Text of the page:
Knicks: Leon Rose swings for the home run with Kemba Walker NY homecoming

New York Knicks, Julius Randle
Oct 26, 2019; New York, NY, USA; New York Knicks center Julius Randle (30) drives to the basket as Boston Celtics guard Kemba Walker (8) defends during the first quarter at Madison Square Garden. Mandatory Credit: Vincent Carchietta-USA TODAY Sports

Kemba Walker in New York is the first sign that the Knicks are starting to shed their “no man’s land” label.

It will be the first time since Amar’e Stoudemire in 2010 that an All-Star caliber player will be signing with the Knicks. Never mind if Walker is coming off a down year derailed by a knee injury. But consider this: an All-Star talent like him could have commanded several offers from playoff teams, but he chose the Knicks and gave them a hometown discount.

On one good knee, Walker still averaged 19.3 points and 4.9 assists in 43 games last season.

This summer, his focus is on getting back to full health and return to his All-Star form next season.

“I’m planning on a big summer and getting myself feeling good again. It’s been a while since I’ve really had time off,” he said after the Boston Celtics were eliminated in the playoffs last June. “This is an important time for me.”

A healthy and motivated Walker next season could be the difference-maker for the Knicks after their surprising playoff run ended in a gentleman sweep at the hands of the Atlanta Hawks. Walker is a massive upgrade from Elfrid Payton, giving Tom Thibodeau a bona fide playmaker and shotmaker that will command attention away from the team’s other All-Star and the league’s Most Improved Player, Julius Randle.

Walker is projected to join a supercharged starting unit alongside fellow newcomer and former Celtics teammate Evan Fournier with holdovers RJ Barrett, Randle, and Mitchell Robinson or Nerlens Noel at the middle.

The Bronx native who starred in Rice High School and nearby UConn in college is coming home to the Madison Square Garden, where he had his legendary Cardiac Kemba Shot.

More than his reputation as a big shot maker, Walker is also a great locker room presence and a leader who fits the culture the Knicks are building.

The Walker homecoming came out of the left-field. Leon Rose and the Knicks were ridiculed following a ho-hum start in the free agency after creating as much as $52.6 million in cap space this summer.

They started the free agency by re-signing Alec Burks (3-year, $30 million), Nerlens Noel (3-year, $32 million), and Derrick Rose (3-year, $43 million deal via Early Bird Rights). Then they upgraded the wing spot with Evan Fournier (4-year, $78 million) after Reggie Bullock departed for the Dallas Mavericks (3-year, $30.5 million).

Taj Gibson also agreed to return on a 1-year, veteran minimum deal ($2.7 million).

It turned out all the multi-year deals they doled out have team options in the final year, giving Knicks flexibility in 2023 free agency where Zion Williamson and Joel Embiid could be the potential crown jewels.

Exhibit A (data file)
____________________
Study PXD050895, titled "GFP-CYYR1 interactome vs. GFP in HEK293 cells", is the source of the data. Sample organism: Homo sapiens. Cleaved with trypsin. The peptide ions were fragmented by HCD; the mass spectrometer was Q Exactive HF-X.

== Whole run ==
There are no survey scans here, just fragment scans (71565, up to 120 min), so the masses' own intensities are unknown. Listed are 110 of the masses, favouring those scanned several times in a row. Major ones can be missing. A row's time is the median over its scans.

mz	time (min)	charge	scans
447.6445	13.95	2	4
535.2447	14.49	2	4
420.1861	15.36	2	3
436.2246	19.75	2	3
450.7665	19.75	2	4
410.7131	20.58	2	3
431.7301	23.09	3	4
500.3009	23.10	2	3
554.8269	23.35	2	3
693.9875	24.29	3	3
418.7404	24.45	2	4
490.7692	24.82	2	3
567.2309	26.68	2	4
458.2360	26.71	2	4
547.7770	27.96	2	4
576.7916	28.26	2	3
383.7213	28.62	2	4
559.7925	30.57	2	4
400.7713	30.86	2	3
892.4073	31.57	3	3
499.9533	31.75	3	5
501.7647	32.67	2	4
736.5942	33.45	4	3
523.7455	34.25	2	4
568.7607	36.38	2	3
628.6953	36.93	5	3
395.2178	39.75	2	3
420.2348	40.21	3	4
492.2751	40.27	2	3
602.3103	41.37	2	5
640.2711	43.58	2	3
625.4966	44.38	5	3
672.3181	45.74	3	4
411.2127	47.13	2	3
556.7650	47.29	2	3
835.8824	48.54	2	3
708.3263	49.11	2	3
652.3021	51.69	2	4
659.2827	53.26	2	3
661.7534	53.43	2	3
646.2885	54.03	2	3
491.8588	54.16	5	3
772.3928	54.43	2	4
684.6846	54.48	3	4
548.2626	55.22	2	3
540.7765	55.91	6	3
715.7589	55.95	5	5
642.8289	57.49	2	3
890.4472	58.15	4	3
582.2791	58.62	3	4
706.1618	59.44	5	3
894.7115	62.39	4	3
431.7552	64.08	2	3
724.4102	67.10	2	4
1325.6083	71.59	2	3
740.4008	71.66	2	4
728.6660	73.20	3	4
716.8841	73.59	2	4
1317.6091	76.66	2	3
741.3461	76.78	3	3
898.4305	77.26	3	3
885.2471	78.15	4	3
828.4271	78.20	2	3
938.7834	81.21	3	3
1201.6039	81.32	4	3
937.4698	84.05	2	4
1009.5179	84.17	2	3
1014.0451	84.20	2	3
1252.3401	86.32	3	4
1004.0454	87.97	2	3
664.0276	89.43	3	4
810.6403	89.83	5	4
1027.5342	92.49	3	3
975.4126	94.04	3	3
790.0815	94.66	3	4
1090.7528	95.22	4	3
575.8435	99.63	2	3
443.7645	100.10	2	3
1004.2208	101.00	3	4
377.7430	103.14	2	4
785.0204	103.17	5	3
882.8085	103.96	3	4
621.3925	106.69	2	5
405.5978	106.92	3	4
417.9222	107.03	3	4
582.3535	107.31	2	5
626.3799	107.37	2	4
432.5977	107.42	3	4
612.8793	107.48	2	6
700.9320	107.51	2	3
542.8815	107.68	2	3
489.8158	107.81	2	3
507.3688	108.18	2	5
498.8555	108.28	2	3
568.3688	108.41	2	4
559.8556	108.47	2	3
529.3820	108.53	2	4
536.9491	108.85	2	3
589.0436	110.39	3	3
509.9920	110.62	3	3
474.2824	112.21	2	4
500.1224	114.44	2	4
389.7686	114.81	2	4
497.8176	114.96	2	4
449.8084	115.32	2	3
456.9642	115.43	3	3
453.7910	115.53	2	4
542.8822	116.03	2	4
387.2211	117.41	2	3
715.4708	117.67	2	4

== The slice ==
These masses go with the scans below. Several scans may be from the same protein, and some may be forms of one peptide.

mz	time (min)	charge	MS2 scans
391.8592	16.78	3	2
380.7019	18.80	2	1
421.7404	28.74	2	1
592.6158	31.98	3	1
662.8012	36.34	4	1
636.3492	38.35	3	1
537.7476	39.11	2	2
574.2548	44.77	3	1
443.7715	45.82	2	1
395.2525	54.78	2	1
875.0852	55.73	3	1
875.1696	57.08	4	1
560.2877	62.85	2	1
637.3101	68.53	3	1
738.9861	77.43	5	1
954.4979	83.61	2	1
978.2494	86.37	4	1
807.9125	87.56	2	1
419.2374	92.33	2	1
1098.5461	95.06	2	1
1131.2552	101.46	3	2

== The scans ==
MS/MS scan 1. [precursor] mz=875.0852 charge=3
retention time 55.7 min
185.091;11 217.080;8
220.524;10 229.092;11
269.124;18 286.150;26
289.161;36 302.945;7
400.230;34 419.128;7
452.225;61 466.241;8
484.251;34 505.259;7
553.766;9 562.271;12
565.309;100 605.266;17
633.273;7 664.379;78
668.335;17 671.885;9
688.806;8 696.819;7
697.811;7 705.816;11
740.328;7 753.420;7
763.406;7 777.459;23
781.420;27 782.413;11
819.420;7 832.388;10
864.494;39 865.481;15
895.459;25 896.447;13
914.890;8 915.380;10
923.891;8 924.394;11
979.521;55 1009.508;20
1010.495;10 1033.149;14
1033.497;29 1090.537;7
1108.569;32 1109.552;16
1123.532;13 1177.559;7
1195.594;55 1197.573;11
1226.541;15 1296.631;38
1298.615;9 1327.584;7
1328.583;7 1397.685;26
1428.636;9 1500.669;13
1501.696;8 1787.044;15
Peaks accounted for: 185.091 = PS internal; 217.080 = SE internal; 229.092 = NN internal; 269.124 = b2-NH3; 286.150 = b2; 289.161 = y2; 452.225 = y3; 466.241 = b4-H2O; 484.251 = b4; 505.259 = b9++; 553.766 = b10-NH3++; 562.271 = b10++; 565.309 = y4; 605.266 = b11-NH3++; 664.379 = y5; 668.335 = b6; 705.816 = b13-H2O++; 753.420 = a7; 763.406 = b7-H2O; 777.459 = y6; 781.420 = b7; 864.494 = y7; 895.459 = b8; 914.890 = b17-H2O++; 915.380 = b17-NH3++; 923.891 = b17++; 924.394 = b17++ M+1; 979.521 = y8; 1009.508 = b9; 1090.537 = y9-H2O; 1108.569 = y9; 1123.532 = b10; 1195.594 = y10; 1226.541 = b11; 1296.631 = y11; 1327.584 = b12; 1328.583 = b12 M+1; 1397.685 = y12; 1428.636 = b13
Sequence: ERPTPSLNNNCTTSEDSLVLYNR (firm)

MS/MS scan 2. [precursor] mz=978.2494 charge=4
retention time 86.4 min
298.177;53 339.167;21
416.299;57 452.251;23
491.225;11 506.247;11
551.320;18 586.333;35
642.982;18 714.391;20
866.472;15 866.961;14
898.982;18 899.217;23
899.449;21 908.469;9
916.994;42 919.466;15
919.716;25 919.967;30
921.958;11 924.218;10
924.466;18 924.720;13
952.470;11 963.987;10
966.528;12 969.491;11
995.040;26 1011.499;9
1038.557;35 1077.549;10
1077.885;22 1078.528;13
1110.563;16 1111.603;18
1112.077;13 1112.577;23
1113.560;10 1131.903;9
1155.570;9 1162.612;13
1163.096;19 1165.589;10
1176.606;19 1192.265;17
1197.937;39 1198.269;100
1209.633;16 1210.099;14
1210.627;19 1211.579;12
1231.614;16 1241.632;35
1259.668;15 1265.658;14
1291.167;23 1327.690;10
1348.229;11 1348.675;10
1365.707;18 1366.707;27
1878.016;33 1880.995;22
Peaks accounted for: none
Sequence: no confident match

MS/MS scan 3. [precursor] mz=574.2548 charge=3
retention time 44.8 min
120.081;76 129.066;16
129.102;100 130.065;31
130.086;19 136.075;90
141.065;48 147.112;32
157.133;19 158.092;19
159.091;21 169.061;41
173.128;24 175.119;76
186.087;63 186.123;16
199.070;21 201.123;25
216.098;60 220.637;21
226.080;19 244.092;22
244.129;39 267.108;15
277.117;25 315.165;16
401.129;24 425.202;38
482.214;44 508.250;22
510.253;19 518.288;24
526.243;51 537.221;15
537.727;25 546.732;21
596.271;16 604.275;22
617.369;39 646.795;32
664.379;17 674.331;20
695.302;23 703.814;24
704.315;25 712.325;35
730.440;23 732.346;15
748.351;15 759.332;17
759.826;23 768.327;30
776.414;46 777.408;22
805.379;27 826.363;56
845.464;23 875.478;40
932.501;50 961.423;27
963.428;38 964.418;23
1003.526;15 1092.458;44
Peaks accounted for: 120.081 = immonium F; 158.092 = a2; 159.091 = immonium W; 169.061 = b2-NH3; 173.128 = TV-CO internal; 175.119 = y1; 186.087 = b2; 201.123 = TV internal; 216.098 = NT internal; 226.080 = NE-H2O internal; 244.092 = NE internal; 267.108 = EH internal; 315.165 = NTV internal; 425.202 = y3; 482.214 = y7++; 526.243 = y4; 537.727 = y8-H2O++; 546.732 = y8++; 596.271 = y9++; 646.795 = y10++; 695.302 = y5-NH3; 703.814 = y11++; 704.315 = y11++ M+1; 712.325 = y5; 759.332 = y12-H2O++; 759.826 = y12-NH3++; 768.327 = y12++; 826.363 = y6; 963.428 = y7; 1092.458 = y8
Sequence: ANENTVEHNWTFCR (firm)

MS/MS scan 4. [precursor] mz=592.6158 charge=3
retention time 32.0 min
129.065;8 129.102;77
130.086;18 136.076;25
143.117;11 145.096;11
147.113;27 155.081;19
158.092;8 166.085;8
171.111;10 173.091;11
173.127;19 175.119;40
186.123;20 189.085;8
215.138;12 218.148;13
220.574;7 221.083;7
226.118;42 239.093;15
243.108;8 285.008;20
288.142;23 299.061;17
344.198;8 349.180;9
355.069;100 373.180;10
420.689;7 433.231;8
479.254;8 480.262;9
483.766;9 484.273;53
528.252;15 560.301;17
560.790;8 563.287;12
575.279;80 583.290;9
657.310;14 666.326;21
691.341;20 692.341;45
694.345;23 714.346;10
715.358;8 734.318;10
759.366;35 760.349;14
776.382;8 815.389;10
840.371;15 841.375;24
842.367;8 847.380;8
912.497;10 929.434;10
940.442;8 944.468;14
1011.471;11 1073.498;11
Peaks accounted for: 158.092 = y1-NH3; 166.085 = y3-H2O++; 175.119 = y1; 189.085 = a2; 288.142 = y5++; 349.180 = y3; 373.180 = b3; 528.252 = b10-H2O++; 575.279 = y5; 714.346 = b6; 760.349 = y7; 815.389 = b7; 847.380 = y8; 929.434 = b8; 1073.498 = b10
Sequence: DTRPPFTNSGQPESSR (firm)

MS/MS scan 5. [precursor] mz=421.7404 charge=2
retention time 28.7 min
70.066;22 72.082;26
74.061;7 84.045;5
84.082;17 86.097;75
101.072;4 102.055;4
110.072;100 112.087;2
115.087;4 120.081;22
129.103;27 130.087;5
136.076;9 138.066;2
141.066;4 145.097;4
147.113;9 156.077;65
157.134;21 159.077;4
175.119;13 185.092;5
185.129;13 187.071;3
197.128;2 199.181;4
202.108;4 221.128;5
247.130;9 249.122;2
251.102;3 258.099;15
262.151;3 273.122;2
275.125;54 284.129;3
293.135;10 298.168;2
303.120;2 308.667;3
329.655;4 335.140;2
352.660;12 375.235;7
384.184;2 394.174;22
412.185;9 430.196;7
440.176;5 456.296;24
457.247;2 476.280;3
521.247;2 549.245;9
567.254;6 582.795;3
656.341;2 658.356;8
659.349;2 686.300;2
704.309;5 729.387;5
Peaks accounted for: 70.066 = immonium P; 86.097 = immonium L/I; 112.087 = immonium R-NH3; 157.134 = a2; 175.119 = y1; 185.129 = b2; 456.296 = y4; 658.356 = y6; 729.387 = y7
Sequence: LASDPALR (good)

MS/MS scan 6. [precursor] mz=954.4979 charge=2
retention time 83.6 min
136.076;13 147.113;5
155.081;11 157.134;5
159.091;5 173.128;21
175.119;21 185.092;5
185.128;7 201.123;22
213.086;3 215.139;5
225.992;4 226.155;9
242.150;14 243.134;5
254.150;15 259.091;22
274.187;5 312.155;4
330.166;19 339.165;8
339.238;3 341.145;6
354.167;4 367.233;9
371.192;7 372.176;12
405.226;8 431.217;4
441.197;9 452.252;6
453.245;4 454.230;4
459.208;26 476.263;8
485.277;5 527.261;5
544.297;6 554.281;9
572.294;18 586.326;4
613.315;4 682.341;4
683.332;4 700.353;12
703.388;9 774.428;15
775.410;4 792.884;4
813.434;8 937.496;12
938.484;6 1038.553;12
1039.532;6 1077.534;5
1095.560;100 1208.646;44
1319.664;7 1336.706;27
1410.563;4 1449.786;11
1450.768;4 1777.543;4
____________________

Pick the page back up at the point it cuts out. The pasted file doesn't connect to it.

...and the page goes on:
The Knicks have been sneakily good since Leon Rose came to power. The shrewdly executed trades in the NBA Draft have set them up for a banger of a summer.

They traded away their 19th pick to Charlotte for a future first-round pick, then traded back from 21st pick (from Mavericks via Kristaps Porzingis trade) to 25th pick for 3-and-D prospect Quentin Grimes — a move that saved them $2.7 million in cap space. Then they flipped the 32nd pick into the 34th (Miles McBride) and 36th pick (Rokas Jokubaitis) and took Texas Longhorn center Jericho Sims, a candidate to slide in one of their two-way player slots, with their 58th pick.

Here is the Knicks updated Depth Chart:

PG: Kemba Walker, Derrick Rose, Miles McBride

SG: Evan Fournier, Immanuel Quickley, Luca Vildoza

SF: RJ Barrett, Alec Burks, Quentin Grimes

PF: Julius Randle, Obi Toppin, Kevin Knox

C: Mitchell Robinson, Nerlens Noel, Taj Gibson

The Knicks accomplished three things with their savvy moves — continuity, flexibility, and respectability.

They are determined to prove that last year’s playoff run was no fluke and took some risks to upgrade the talent in their roster. Walker and Fournier should provide an offensive boost to a starting unit that heavily relied on Randle.

Based on their shooting percentages last season, Fournier is a significant upgrade over Bullock.

Meanwhile, the return of Rose and co. maintained the league’s fourth-best bench unit (37.6 points per game) last season, with Robinson and Noel anchoring their top-4 defense (107.8 defensive rating).

It took a while before the Knicks’ grand plan this summer all came together. And it started with a perfectly executed bunt in the Draft that allowed them to hit singles with Fournier, Rose, Burks, and Noel to cover all bases before swinging for the home run with Walker.

Well played, Leon.

Follow this writer on Twitter: @alderalmo